Boost now or wait? The dilemma of how to ride out COVID’s next wave
Gwyneth Paige didn’t want to get vaccinated against COVID-19 at first. With her health issues — hypertension, fibromyalgia, asthma — she wanted to see how other people fared after the shots. Then her mother got colon cancer.
“At that point, I didn’t care if the vaccine killed me,” she said. “To be with my mother throughout her journey, I had to have the vaccination.”
Paige, who is 56 and lives in Detroit, has received three doses. That leaves her one booster short of federal health recommendations.
Like Paige, who said she doesn’t currently plan to get another booster, some Americans seem comfortable with the protection of three shots. But others may wonder what to do: Boost again now with one of the original vaccines, or wait months for promised new formulations tailored to the latest, highly contagious omicron subvariants, BA. 4 and BA. 5?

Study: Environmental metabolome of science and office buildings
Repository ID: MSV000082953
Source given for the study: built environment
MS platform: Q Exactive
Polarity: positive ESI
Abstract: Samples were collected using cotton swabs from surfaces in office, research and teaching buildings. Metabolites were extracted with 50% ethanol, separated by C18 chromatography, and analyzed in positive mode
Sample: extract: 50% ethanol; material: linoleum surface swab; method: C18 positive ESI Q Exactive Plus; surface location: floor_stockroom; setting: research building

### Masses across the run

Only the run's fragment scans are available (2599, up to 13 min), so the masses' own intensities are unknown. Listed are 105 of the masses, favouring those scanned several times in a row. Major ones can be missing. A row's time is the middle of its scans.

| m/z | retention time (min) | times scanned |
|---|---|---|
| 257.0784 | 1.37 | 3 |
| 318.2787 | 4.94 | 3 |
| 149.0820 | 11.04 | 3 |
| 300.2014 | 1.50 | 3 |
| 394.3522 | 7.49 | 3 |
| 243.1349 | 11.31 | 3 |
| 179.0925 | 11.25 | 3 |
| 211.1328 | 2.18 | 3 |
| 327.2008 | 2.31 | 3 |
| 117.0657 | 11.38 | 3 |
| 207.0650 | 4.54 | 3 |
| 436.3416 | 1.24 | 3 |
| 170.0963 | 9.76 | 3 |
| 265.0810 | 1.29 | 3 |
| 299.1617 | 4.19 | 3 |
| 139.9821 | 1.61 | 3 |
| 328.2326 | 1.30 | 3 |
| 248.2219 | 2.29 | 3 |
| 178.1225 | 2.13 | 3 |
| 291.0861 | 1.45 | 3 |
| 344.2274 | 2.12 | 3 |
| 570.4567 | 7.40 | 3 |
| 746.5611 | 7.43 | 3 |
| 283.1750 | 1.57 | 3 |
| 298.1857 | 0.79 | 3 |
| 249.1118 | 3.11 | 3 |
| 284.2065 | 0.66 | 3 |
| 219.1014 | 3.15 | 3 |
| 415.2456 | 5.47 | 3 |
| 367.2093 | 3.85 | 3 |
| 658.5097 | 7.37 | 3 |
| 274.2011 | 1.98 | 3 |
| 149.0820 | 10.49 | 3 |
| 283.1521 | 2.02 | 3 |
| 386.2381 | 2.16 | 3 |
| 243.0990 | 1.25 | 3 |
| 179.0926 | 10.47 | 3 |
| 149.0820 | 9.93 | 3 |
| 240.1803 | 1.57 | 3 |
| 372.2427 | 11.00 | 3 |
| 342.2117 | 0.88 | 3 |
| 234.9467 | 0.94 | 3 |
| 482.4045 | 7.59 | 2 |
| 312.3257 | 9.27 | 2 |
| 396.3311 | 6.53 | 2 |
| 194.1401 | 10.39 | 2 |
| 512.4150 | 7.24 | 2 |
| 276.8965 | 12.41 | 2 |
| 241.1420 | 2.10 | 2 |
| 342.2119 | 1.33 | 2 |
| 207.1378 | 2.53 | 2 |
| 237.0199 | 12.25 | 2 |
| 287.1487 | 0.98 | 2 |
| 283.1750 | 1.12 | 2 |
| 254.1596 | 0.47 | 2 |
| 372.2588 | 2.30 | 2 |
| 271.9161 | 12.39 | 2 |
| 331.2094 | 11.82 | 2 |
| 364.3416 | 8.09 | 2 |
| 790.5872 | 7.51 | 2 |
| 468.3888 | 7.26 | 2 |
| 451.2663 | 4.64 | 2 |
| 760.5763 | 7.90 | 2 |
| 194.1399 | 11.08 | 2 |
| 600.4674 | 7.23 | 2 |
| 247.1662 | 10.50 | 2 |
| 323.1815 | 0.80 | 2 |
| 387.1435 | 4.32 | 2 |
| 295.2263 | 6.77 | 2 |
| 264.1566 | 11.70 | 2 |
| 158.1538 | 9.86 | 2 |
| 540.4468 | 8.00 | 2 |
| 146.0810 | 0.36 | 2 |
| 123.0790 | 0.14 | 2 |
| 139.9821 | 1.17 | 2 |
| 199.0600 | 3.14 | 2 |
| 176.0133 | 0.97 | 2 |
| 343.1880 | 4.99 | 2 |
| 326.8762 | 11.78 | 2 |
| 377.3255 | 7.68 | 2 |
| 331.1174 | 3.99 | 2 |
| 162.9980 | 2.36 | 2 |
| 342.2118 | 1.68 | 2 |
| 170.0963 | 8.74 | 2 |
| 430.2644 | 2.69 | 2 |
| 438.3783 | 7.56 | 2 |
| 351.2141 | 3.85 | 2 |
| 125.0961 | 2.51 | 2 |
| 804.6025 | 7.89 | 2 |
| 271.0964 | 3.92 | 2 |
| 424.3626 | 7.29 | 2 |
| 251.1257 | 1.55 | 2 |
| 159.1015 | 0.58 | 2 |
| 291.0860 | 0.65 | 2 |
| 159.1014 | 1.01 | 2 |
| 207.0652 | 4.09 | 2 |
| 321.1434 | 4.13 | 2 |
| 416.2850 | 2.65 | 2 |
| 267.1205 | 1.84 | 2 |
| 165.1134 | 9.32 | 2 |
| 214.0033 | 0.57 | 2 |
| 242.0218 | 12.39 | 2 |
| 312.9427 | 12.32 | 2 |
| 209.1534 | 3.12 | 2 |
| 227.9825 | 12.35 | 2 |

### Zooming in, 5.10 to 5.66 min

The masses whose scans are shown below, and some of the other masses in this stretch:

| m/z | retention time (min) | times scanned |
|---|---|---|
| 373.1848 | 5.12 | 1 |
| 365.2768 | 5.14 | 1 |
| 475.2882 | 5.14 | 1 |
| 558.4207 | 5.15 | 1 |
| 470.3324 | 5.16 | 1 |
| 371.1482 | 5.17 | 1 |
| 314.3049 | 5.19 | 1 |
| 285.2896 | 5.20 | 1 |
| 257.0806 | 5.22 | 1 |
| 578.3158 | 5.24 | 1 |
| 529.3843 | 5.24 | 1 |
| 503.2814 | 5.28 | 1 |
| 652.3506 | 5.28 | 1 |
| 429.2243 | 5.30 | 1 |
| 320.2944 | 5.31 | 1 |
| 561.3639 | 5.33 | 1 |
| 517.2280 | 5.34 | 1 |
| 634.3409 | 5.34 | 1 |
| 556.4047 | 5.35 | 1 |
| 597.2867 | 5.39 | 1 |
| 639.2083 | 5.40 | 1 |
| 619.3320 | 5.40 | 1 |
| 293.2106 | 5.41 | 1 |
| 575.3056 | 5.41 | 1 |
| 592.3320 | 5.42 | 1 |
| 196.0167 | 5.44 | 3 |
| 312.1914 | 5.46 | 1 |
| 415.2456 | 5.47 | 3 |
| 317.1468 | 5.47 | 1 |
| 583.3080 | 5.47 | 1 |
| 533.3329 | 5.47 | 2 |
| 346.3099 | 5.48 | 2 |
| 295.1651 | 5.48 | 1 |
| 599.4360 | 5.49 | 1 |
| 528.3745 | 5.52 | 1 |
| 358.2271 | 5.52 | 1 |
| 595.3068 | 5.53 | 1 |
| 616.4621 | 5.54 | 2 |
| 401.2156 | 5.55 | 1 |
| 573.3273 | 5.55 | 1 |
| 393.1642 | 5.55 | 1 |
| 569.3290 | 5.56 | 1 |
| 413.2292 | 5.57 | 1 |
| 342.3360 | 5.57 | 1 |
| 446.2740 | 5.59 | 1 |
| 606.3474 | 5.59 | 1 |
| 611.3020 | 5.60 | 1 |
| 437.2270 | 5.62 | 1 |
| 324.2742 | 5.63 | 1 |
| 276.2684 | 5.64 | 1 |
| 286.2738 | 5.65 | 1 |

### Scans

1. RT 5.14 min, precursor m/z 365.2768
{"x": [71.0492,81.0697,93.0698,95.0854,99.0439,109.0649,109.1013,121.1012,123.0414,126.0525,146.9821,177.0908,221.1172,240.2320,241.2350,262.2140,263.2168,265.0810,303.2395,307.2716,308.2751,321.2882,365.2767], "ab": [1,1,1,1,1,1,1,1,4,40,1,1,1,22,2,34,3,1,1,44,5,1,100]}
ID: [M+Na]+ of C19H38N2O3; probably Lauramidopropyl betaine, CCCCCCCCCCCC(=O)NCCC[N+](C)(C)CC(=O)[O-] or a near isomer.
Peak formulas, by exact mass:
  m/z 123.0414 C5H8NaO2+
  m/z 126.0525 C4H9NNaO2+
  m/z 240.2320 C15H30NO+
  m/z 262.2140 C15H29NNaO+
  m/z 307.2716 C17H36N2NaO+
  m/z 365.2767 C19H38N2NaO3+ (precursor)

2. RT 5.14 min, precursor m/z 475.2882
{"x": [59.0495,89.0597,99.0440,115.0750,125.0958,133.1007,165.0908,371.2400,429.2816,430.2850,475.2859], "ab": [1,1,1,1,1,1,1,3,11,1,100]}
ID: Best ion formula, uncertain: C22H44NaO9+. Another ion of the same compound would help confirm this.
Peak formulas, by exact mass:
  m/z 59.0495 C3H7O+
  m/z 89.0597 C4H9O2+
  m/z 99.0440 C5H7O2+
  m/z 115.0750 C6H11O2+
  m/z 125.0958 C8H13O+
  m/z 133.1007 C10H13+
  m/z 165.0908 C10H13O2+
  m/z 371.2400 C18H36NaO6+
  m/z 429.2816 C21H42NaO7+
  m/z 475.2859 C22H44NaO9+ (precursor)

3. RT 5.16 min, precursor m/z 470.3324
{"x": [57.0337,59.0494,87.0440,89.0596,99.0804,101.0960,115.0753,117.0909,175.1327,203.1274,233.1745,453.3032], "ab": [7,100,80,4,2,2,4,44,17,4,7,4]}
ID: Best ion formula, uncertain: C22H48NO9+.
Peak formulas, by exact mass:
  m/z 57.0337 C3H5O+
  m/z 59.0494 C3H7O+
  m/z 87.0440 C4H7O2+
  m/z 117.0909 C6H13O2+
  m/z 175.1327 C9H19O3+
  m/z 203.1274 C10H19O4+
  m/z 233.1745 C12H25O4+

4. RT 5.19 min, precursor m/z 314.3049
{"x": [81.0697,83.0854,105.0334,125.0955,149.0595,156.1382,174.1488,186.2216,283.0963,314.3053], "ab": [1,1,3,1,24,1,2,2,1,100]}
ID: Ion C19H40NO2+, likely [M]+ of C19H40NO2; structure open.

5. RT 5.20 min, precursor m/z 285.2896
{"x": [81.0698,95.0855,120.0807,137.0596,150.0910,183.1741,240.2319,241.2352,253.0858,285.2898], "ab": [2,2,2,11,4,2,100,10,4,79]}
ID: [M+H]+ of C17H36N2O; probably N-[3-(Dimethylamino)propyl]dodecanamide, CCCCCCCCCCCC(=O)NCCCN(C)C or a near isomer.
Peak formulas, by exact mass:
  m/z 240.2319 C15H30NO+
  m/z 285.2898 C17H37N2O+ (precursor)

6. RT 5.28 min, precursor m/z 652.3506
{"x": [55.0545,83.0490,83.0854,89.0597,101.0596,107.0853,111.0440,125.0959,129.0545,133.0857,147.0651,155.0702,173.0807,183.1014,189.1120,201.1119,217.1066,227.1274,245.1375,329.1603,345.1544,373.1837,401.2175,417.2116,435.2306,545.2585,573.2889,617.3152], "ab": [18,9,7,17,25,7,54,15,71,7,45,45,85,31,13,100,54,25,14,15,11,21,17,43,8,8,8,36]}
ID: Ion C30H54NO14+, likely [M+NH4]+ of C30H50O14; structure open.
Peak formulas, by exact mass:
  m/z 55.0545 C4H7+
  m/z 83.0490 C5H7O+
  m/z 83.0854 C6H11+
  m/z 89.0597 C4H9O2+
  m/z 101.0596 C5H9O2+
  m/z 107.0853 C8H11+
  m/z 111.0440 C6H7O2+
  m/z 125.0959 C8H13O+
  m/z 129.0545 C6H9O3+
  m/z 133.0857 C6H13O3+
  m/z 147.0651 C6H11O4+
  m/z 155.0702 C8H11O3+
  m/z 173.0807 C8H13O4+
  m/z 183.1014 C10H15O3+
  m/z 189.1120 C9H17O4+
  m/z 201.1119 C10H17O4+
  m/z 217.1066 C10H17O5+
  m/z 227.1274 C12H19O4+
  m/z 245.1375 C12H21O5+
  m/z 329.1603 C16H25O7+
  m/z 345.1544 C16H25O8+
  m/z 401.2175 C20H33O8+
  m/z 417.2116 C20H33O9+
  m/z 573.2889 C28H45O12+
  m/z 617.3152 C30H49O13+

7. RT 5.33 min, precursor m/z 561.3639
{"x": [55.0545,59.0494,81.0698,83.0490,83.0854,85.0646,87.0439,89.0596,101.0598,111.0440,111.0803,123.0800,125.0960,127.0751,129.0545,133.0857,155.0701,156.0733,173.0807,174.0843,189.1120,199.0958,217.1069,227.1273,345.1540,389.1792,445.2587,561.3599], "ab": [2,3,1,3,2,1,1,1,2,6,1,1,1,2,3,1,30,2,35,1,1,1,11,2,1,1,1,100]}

The rapidly mutating virus has created a conundrum for the public and a communications challenge for health officials.
About 70% of Americans age 50 and older who got a first booster shot — and nearly as many of those 65 and older — haven’t received their second COVID booster dose, according to data from the Centers for Disease Control and Prevention. The agency currently recommends two booster shots after a primary vaccine series for adults 50 and older and for younger people with compromised immune systems. Last week, multiple news outlets reported that the Biden administration was working on a plan to allow all adults to get second COVID boosters.